Thanks, Steve! We’d like to think that GAY BOMB was one reason why President Obama finally decided to support marriage equality. Go, President Obama!
Catch GAY BOMB on select Mondays and Fridays in May and June at 8:30pm. Tickets can be purchased here. Use the code “POTUS Felching” to get half off the regular ticket price, for all shows, including tonight’s! The code is only good for today, so buy those cheap tickets now!
Fridays: 5/11, 5/18, 5/25, 6/15, 6/22, 6/29
Mondays: 5/21, 6/11, 6/18
Directed by Michael Martin, with music by Frank Spitznagel, and book and lyrics by Chris Friden and Steve Whyte. Starring Andrew Fafoutakis, Dreagn Foltz, Ben Jones, Michael Lutton, Jen Sanders, T.J. Mannix, Oscar Montoya, Dave Tomczak and Woody Fu.
If you are unable to attend the show, or wish to offer continued support, please consider donating to the GAY BOMB kickstarter fundraiser. The creators of the show have accrued significant debt to put this show together, for set design, costumes, rehearsal space, and many other necessities that arise as the show continues its run. The hope is to raise $2,000 more dollars in a week, for a total of $7,000. Please go to the GAY BOMB kickstarter page for more information on the excellent pledge perks.
Stay tuned for the next installment of my interview with Steve Whyte!
Photo credits: Steve Whyte and Woody Fu
GAY BOMB: THE MUSICAL is landing on the Magnet Theater, with only a few seats left for this highly anticipated opening night tonight! Directed by Michael Martin, with music by Frank Spitznagel, and book and lyrics by Chris Friden and Steve Whyte, this musical comedy is inspired by an actual proposal by the U.S. military (in 1994!) to build a bomb that would make America’s enemies gay.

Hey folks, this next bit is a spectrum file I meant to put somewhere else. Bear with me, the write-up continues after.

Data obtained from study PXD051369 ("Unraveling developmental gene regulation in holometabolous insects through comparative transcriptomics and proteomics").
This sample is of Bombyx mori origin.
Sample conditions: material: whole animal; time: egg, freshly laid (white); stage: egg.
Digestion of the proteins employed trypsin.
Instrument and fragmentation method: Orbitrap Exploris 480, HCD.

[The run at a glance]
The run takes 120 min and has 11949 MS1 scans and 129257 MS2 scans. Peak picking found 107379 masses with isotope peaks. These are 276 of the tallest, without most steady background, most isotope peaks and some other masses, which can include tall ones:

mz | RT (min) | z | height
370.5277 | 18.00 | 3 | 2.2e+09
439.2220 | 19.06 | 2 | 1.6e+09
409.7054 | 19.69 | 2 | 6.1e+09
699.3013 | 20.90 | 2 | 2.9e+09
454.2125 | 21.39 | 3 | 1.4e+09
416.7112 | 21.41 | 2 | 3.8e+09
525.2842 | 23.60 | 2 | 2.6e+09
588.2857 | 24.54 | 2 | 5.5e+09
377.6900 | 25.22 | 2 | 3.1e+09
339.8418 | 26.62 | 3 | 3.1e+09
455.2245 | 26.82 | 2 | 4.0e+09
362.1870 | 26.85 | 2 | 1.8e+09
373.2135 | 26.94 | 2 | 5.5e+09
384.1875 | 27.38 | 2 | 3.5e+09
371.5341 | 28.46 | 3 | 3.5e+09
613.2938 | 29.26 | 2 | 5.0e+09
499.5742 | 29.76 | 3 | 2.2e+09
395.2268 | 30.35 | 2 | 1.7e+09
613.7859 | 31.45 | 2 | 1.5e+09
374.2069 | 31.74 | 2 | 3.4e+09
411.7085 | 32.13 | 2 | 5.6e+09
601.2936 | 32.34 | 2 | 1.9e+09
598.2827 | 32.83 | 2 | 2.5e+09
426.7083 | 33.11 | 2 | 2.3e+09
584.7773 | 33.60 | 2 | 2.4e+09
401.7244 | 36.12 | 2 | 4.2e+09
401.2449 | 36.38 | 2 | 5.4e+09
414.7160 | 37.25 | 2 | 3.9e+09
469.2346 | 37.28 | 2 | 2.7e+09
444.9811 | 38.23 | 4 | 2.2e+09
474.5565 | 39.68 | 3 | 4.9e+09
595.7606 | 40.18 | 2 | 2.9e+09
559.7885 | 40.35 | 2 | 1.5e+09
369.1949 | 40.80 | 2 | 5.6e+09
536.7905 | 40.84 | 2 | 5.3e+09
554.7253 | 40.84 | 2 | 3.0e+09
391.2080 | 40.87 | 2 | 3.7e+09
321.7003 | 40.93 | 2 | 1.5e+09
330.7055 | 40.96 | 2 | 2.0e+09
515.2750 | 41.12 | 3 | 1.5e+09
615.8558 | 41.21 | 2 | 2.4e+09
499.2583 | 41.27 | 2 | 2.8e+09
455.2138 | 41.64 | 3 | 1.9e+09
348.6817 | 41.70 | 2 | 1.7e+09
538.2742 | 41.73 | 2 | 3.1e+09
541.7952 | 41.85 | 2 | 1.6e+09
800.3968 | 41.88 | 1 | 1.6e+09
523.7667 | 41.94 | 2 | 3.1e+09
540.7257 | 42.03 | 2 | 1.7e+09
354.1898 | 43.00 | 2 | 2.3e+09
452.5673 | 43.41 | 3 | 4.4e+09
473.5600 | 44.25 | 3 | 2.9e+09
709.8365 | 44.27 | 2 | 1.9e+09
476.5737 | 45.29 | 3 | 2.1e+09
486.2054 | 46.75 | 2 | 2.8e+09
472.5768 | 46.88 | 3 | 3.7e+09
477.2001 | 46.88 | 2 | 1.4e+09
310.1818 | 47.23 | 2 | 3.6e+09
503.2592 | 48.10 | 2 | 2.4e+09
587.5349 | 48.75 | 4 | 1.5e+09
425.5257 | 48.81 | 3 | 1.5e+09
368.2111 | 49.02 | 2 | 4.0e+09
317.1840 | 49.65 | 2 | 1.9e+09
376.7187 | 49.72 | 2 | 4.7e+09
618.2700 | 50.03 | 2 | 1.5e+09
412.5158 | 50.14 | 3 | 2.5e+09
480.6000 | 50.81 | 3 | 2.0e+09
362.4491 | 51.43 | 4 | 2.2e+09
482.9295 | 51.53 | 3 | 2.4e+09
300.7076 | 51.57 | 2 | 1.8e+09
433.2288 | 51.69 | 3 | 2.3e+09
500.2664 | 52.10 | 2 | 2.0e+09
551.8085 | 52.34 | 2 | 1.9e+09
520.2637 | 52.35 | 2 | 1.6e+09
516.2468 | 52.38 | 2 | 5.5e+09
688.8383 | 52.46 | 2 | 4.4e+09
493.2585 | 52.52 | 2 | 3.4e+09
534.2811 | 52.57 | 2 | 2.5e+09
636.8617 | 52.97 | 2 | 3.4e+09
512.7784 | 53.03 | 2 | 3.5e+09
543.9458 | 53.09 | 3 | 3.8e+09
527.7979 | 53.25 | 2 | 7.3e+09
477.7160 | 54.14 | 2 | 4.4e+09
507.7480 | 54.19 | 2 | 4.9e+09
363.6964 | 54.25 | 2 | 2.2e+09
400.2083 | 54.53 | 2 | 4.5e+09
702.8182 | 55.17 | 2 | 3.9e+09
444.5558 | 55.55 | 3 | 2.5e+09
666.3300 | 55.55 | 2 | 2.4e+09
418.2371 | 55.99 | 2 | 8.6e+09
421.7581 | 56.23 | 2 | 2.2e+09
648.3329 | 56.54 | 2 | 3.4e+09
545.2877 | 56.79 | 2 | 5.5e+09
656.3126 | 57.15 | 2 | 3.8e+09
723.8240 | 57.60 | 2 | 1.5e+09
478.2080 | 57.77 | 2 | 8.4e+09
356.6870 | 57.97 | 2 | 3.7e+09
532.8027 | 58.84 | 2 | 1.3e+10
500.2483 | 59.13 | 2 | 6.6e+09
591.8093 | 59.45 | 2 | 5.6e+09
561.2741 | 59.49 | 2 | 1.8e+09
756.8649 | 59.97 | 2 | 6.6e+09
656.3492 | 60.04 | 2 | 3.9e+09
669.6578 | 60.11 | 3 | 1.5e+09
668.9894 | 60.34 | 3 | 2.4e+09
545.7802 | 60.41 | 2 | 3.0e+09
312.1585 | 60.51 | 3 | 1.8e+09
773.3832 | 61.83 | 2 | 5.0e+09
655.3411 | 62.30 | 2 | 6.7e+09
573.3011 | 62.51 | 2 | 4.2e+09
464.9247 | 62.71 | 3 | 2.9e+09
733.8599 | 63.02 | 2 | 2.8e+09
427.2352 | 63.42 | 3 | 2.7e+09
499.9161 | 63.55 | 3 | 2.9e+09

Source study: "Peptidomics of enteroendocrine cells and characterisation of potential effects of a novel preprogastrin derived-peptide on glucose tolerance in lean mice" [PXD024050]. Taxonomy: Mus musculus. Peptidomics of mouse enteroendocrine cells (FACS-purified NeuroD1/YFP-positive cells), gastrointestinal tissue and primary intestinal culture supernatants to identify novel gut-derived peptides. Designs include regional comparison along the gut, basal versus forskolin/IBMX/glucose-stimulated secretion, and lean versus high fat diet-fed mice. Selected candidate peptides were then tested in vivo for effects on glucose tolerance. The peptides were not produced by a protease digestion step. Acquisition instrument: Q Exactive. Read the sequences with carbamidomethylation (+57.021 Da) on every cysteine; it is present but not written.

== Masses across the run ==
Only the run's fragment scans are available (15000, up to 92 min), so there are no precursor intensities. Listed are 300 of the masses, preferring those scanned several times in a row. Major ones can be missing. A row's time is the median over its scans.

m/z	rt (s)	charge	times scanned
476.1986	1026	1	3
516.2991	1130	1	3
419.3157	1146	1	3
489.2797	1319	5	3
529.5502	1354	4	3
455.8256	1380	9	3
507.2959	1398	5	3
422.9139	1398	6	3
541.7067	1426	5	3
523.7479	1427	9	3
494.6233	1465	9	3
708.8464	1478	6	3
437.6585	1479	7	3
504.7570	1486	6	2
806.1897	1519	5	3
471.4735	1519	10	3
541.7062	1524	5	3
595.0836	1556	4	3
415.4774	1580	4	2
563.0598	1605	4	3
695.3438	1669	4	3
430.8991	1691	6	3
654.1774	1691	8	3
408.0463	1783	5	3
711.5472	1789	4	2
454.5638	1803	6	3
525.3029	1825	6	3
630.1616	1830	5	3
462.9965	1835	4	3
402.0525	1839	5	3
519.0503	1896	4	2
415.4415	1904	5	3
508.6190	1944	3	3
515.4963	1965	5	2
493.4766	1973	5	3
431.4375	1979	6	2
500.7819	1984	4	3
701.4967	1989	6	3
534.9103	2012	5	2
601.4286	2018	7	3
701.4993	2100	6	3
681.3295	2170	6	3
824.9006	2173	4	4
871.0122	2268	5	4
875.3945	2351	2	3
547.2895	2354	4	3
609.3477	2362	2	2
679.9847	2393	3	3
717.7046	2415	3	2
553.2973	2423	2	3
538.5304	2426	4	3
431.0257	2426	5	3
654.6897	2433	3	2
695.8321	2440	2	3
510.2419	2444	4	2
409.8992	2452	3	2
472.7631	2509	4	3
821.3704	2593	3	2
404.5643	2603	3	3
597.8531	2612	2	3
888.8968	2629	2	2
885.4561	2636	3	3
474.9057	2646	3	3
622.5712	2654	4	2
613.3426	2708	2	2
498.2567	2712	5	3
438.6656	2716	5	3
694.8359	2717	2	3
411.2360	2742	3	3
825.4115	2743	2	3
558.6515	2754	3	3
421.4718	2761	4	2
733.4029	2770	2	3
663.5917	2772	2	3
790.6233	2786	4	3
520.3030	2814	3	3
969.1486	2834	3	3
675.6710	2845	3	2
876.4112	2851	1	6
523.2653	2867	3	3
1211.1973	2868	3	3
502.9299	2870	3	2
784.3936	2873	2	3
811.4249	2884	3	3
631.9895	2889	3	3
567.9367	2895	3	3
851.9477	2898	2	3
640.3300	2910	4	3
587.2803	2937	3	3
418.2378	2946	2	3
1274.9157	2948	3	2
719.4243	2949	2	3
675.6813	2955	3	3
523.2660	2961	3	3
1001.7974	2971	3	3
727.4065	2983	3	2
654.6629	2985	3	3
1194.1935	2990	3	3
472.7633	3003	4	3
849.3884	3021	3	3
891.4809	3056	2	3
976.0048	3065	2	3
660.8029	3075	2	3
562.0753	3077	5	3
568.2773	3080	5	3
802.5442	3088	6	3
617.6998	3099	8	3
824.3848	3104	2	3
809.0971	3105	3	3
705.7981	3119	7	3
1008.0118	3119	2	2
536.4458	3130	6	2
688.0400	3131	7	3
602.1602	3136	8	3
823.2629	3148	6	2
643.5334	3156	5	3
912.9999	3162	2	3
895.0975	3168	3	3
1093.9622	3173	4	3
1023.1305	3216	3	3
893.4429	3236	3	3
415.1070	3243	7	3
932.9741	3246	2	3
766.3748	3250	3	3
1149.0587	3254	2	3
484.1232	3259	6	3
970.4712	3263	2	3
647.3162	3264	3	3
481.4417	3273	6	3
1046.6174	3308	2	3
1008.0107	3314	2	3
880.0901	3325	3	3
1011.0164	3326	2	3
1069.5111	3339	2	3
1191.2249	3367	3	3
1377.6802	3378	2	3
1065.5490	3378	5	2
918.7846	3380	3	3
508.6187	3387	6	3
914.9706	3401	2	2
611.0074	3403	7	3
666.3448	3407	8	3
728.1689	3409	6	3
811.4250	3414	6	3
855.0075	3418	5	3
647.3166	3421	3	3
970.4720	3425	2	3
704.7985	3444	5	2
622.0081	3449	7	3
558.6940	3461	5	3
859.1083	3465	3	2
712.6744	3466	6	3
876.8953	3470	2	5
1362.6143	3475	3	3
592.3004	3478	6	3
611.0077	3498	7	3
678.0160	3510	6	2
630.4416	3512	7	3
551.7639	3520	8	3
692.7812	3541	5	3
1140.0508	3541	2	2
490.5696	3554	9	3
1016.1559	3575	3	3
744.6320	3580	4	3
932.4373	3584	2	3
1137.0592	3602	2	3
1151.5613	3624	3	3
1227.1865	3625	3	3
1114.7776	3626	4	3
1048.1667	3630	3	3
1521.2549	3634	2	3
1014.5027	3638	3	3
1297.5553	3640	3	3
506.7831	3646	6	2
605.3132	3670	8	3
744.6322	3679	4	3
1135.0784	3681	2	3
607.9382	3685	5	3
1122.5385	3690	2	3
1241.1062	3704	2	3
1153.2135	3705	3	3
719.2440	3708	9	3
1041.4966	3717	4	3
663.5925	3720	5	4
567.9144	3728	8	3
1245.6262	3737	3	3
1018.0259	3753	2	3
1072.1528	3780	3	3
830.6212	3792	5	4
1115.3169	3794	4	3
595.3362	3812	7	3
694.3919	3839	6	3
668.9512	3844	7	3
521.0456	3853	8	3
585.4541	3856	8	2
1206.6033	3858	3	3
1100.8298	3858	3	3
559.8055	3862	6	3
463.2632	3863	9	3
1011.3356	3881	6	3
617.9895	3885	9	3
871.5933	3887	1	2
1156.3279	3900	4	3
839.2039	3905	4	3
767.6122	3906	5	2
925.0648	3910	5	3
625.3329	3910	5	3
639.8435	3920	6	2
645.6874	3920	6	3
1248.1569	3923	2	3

Starring Andrew Fafoutakis, Dreagn Foltz, Ben Jones, Michael Lutton, Jen Sanders, T.J. Mannix, Oscar Montoya, Dave Tomczak and Woody Fu, the show premieres tonight, and will run on select Mondays and Fridays in May and June at 8:30pm. Tickets can be purchased here.
Fridays: 5/4, 5/11, 5/18, 5/25, 6/15, 6/22, 6/29
Mondays: 5/21, 6/11, 6/18
Here is Part 1 of my interview with GAY BOMB: THE MUSICAL co-writer, Steve Whyte.
Magnet Blog: What motivated you and your co-writer, Chris Friden, to create GAY BOMB?
Steve Whyte: We often hear of absurd policies from our government, but this one really seemed special. It’s simultaneously hilarious and sad. Sad that a room full of educated, grown men (no one knows who was in the room, but I would wager that, yes, they were probably all men) would have a set of values and beliefs that could allow the serious consideration of a “Gay Bomb.” This didn’t happen in the 1950s; this was 1994. Hilarious, I suppose, for the same reasons. It’s low hanging fruit – easy to make fun of. At the same time, it’s an opportunity for some commentary about stereotyping, prejudice, politics, and power.
MB: Have you and Chris ever written a musical before?